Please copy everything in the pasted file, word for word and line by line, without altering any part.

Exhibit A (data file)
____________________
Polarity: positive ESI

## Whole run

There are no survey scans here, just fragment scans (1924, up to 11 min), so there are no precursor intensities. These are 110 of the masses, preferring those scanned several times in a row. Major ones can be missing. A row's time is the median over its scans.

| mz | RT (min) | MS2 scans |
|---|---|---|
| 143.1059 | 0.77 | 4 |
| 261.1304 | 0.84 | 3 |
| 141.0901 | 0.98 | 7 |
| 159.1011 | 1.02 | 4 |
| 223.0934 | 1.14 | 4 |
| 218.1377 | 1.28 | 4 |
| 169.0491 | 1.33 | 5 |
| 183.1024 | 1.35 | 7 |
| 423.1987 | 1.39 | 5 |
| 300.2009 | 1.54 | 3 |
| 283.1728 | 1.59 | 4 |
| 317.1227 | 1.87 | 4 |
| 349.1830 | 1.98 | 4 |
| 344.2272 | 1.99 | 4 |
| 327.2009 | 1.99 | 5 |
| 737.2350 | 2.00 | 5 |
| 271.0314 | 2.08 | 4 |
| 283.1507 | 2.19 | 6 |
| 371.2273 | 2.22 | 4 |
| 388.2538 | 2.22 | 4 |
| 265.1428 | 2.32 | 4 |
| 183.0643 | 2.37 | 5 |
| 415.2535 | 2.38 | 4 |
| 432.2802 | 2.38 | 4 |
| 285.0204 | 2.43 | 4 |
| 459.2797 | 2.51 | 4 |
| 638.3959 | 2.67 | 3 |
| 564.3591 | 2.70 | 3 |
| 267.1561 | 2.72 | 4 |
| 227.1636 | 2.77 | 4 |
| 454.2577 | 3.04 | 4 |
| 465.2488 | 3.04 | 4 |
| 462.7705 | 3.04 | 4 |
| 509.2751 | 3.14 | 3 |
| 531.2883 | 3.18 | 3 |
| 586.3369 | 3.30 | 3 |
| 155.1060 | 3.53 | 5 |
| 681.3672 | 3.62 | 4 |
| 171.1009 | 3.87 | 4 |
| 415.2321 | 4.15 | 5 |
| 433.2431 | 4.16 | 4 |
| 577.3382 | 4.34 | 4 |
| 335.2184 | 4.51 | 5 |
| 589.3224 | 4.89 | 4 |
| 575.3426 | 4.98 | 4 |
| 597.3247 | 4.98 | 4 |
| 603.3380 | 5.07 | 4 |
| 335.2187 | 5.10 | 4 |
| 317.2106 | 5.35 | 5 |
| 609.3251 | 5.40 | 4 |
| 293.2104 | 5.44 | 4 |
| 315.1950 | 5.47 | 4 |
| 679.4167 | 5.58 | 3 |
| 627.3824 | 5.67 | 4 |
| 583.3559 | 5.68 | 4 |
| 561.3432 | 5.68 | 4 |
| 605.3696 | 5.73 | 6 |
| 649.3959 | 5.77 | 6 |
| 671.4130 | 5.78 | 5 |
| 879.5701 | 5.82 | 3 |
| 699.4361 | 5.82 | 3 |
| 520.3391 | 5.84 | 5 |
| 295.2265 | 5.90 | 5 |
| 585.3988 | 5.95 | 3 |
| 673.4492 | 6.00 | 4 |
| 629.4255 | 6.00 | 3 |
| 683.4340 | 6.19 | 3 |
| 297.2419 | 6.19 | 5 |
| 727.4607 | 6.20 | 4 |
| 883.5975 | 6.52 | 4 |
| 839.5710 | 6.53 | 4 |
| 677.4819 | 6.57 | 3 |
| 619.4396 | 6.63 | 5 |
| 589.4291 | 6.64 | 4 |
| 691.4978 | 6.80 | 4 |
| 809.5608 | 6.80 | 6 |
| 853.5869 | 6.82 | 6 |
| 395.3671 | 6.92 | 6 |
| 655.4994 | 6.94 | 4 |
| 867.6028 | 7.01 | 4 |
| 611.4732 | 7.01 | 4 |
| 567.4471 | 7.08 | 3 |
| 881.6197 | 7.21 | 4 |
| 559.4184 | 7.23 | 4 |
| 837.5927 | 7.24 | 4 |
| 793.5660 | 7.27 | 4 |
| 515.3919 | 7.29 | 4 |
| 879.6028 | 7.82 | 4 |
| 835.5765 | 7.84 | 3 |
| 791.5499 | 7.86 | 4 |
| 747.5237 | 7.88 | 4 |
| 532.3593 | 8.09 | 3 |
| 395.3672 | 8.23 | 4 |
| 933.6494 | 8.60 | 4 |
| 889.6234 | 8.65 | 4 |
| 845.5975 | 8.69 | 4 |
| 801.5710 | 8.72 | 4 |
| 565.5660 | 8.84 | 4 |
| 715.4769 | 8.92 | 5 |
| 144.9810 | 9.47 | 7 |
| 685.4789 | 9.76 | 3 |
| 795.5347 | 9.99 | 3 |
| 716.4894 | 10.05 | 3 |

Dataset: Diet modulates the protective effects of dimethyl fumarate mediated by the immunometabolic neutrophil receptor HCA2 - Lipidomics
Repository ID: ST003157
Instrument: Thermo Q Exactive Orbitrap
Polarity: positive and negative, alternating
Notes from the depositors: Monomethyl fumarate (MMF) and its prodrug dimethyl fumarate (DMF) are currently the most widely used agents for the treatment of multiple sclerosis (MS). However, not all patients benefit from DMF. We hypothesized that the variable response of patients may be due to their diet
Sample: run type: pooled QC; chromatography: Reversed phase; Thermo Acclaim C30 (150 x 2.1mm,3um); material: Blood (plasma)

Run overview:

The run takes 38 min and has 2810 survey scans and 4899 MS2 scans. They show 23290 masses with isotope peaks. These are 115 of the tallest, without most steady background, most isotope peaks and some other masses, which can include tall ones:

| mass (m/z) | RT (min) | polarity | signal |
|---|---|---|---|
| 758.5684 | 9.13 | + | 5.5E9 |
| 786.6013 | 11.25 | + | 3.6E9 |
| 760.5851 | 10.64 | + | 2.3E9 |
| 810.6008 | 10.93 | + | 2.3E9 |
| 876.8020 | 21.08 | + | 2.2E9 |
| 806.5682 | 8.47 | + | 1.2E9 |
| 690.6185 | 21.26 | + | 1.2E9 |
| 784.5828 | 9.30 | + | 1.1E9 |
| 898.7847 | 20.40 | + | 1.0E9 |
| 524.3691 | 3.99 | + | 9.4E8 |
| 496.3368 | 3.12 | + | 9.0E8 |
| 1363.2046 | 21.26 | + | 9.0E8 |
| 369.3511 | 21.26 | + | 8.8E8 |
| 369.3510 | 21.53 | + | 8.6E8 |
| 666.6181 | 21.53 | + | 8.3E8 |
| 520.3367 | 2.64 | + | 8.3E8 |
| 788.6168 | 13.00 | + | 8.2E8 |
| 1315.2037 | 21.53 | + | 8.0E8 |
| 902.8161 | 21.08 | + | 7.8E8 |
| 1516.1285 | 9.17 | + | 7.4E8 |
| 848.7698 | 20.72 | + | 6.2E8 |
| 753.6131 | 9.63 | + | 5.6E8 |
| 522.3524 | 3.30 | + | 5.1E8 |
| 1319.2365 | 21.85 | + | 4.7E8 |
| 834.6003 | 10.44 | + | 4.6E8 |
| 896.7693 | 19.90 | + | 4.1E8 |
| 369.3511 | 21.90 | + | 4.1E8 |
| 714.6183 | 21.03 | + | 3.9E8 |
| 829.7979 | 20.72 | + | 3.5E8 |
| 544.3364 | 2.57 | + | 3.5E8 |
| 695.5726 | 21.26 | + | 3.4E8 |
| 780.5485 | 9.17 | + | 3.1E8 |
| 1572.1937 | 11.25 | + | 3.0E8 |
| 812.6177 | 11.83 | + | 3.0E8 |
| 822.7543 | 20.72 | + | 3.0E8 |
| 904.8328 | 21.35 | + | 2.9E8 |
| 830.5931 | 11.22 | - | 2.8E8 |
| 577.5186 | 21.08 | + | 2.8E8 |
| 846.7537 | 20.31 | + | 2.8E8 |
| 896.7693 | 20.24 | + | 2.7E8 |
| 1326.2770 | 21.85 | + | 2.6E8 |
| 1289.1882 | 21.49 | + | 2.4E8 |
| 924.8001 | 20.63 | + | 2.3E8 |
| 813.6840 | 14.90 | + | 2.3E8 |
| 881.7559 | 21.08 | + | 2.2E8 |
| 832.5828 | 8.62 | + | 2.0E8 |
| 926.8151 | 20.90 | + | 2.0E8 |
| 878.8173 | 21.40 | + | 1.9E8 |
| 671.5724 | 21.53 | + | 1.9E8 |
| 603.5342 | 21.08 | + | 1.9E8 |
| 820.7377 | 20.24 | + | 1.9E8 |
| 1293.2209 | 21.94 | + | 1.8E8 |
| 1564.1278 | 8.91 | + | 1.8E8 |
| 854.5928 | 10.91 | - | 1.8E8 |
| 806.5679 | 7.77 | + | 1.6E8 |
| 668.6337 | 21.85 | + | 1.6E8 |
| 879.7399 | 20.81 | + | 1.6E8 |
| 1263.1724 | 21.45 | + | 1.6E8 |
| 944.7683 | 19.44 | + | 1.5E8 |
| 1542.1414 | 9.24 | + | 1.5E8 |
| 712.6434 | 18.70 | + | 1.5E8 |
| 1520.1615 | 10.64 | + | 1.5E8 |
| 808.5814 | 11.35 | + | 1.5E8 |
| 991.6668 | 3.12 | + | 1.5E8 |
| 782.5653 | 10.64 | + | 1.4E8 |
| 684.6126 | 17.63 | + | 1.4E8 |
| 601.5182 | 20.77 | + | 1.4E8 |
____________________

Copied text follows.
Polarity: positive ESI

## Whole run

There are no survey scans here, just fragment scans (1924, up to 11 min), so there are no precursor intensities. These are 110 of the masses, preferring those scanned several times in a row. Major ones can be missing. A row's time is the median over its scans.

| mz | RT (min) | MS2 scans |
|---|---|---|
| 143.1059 | 0.77 | 4 |
| 261.1304 | 0.84 | 3 |
| 141.0901 | 0.98 | 7 |
| 159.1011 | 1.02 | 4 |
| 223.0934 | 1.14 | 4 |
| 218.1377 | 1.28 | 4 |
| 169.0491 | 1.33 | 5 |
| 183.1024 | 1.35 | 7 |
| 423.1987 | 1.39 | 5 |
| 300.2009 | 1.54 | 3 |
| 283.1728 | 1.59 | 4 |
| 317.1227 | 1.87 | 4 |
| 349.1830 | 1.98 | 4 |
| 344.2272 | 1.99 | 4 |
| 327.2009 | 1.99 | 5 |
| 737.2350 | 2.00 | 5 |
| 271.0314 | 2.08 | 4 |
| 283.1507 | 2.19 | 6 |
| 371.2273 | 2.22 | 4 |
| 388.2538 | 2.22 | 4 |
| 265.1428 | 2.32 | 4 |
| 183.0643 | 2.37 | 5 |
| 415.2535 | 2.38 | 4 |
| 432.2802 | 2.38 | 4 |
| 285.0204 | 2.43 | 4 |
| 459.2797 | 2.51 | 4 |
| 638.3959 | 2.67 | 3 |
| 564.3591 | 2.70 | 3 |
| 267.1561 | 2.72 | 4 |
| 227.1636 | 2.77 | 4 |
| 454.2577 | 3.04 | 4 |
| 465.2488 | 3.04 | 4 |
| 462.7705 | 3.04 | 4 |
| 509.2751 | 3.14 | 3 |
| 531.2883 | 3.18 | 3 |
| 586.3369 | 3.30 | 3 |
| 155.1060 | 3.53 | 5 |
| 681.3672 | 3.62 | 4 |
| 171.1009 | 3.87 | 4 |
| 415.2321 | 4.15 | 5 |
| 433.2431 | 4.16 | 4 |
| 577.3382 | 4.34 | 4 |
| 335.2184 | 4.51 | 5 |
| 589.3224 | 4.89 | 4 |
| 575.3426 | 4.98 | 4 |
| 597.3247 | 4.98 | 4 |
| 603.3380 | 5.07 | 4 |
| 335.2187 | 5.10 | 4 |
| 317.2106 | 5.35 | 5 |
| 609.3251 | 5.40 | 4 |
| 293.2104 | 5.44 | 4 |
| 315.1950 | 5.47 | 4 |
| 679.4167 | 5.58 | 3 |
| 627.3824 | 5.67 | 4 |
| 583.3559 | 5.68 | 4 |
| 561.3432 | 5.68 | 4 |
| 605.3696 | 5.73 | 6 |
| 649.3959 | 5.77 | 6 |
| 671.4130 | 5.78 | 5 |
| 879.5701 | 5.82 | 3 |
| 699.4361 | 5.82 | 3 |
| 520.3391 | 5.84 | 5 |
| 295.2265 | 5.90 | 5 |
| 585.3988 | 5.95 | 3 |
| 673.4492 | 6.00 | 4 |
| 629.4255 | 6.00 | 3 |
| 683.4340 | 6.19 | 3 |
| 297.2419 | 6.19 | 5 |
| 727.4607 | 6.20 | 4 |
| 883.5975 | 6.52 | 4 |
| 839.5710 | 6.53 | 4 |
| 677.4819 | 6.57 | 3 |
| 619.4396 | 6.63 | 5 |
| 589.4291 | 6.64 | 4 |
| 691.4978 | 6.80 | 4 |
| 809.5608 | 6.80 | 6 |
| 853.5869 | 6.82 | 6 |
| 395.3671 | 6.92 | 6 |
| 655.4994 | 6.94 | 4 |
| 867.6028 | 7.01 | 4 |
| 611.4732 | 7.01 | 4 |
| 567.4471 | 7.08 | 3 |
| 881.6197 | 7.21 | 4 |
| 559.4184 | 7.23 | 4 |
| 837.5927 | 7.24 | 4 |
| 793.5660 | 7.27 | 4 |
| 515.3919 | 7.29 | 4 |
| 879.6028 | 7.82 | 4 |
| 835.5765 | 7.84 | 3 |
| 791.5499 | 7.86 | 4 |
| 747.5237 | 7.88 | 4 |
| 532.3593 | 8.09 | 3 |
| 395.3672 | 8.23 | 4 |
| 933.6494 | 8.60 | 4 |
| 889.6234 | 8.65 | 4 |
| 845.5975 | 8.69 | 4 |
| 801.5710 | 8.72 | 4 |
| 565.5660 | 8.84 | 4 |
| 715.4769 | 8.92 | 5 |
| 144.9810 | 9.47 | 7 |
| 685.4789 | 9.76 | 3 |
| 795.5347 | 9.99 | 3 |
| 716.4894 | 10.05 | 3 |

Dataset: Diet modulates the protective effects of dimethyl fumarate mediated by the immunometabolic neutrophil receptor HCA2 - Lipidomics
Repository ID: ST003157
Instrument: Thermo Q Exactive Orbitrap
Polarity: positive and negative, alternating
Notes from the depositors: Monomethyl fumarate (MMF) and its prodrug dimethyl fumarate (DMF) are currently the most widely used agents for the treatment of multiple sclerosis (MS). However, not all patients benefit from DMF. We hypothesized that the variable response of patients may be due to their diet
Sample: run type: pooled QC; chromatography: Reversed phase; Thermo Acclaim C30 (150 x 2.1mm,3um); material: Blood (plasma)

Run overview:

The run takes 38 min and has 2810 survey scans and 4899 MS2 scans. They show 23290 masses with isotope peaks. These are 115 of the tallest, without most steady background, most isotope peaks and some other masses, which can include tall ones:

| mass (m/z) | RT (min) | polarity | signal |
|---|---|---|---|
| 758.5684 | 9.13 | + | 5.5E9 |
| 786.6013 | 11.25 | + | 3.6E9 |
| 760.5851 | 10.64 | + | 2.3E9 |
| 810.6008 | 10.93 | + | 2.3E9 |
| 876.8020 | 21.08 | + | 2.2E9 |
| 806.5682 | 8.47 | + | 1.2E9 |
| 690.6185 | 21.26 | + | 1.2E9 |
| 784.5828 | 9.30 | + | 1.1E9 |
| 898.7847 | 20.40 | + | 1.0E9 |
| 524.3691 | 3.99 | + | 9.4E8 |
| 496.3368 | 3.12 | + | 9.0E8 |
| 1363.2046 | 21.26 | + | 9.0E8 |
| 369.3511 | 21.26 | + | 8.8E8 |
| 369.3510 | 21.53 | + | 8.6E8 |
| 666.6181 | 21.53 | + | 8.3E8 |
| 520.3367 | 2.64 | + | 8.3E8 |
| 788.6168 | 13.00 | + | 8.2E8 |
| 1315.2037 | 21.53 | + | 8.0E8 |
| 902.8161 | 21.08 | + | 7.8E8 |
| 1516.1285 | 9.17 | + | 7.4E8 |
| 848.7698 | 20.72 | + | 6.2E8 |
| 753.6131 | 9.63 | + | 5.6E8 |
| 522.3524 | 3.30 | + | 5.1E8 |
| 1319.2365 | 21.85 | + | 4.7E8 |
| 834.6003 | 10.44 | + | 4.6E8 |
| 896.7693 | 19.90 | + | 4.1E8 |
| 369.3511 | 21.90 | + | 4.1E8 |
| 714.6183 | 21.03 | + | 3.9E8 |
| 829.7979 | 20.72 | + | 3.5E8 |
| 544.3364 | 2.57 | + | 3.5E8 |
| 695.5726 | 21.26 | + | 3.4E8 |
| 780.5485 | 9.17 | + | 3.1E8 |
| 1572.1937 | 11.25 | + | 3.0E8 |
| 812.6177 | 11.83 | + | 3.0E8 |
| 822.7543 | 20.72 | + | 3.0E8 |
| 904.8328 | 21.35 | + | 2.9E8 |
| 830.5931 | 11.22 | - | 2.8E8 |
| 577.5186 | 21.08 | + | 2.8E8 |
| 846.7537 | 20.31 | + | 2.8E8 |
| 896.7693 | 20.24 | + | 2.7E8 |
| 1326.2770 | 21.85 | + | 2.6E8 |
| 1289.1882 | 21.49 | + | 2.4E8 |
| 924.8001 | 20.63 | + | 2.3E8 |
| 813.6840 | 14.90 | + | 2.3E8 |
| 881.7559 | 21.08 | + | 2.2E8 |
| 832.5828 | 8.62 | + | 2.0E8 |
| 926.8151 | 20.90 | + | 2.0E8 |
| 878.8173 | 21.40 | + | 1.9E8 |
| 671.5724 | 21.53 | + | 1.9E8 |
| 603.5342 | 21.08 | + | 1.9E8 |
| 820.7377 | 20.24 | + | 1.9E8 |
| 1293.2209 | 21.94 | + | 1.8E8 |
| 1564.1278 | 8.91 | + | 1.8E8 |
| 854.5928 | 10.91 | - | 1.8E8 |
| 806.5679 | 7.77 | + | 1.6E8 |
| 668.6337 | 21.85 | + | 1.6E8 |
| 879.7399 | 20.81 | + | 1.6E8 |
| 1263.1724 | 21.45 | + | 1.6E8 |
| 944.7683 | 19.44 | + | 1.5E8 |
| 1542.1414 | 9.24 | + | 1.5E8 |
| 712.6434 | 18.70 | + | 1.5E8 |
| 1520.1615 | 10.64 | + | 1.5E8 |
| 808.5814 | 11.35 | + | 1.5E8 |
| 991.6668 | 3.12 | + | 1.5E8 |
| 782.5653 | 10.64 | + | 1.4E8 |
| 684.6126 | 17.63 | + | 1.4E8 |
| 601.5182 | 20.77 | + | 1.4E8 |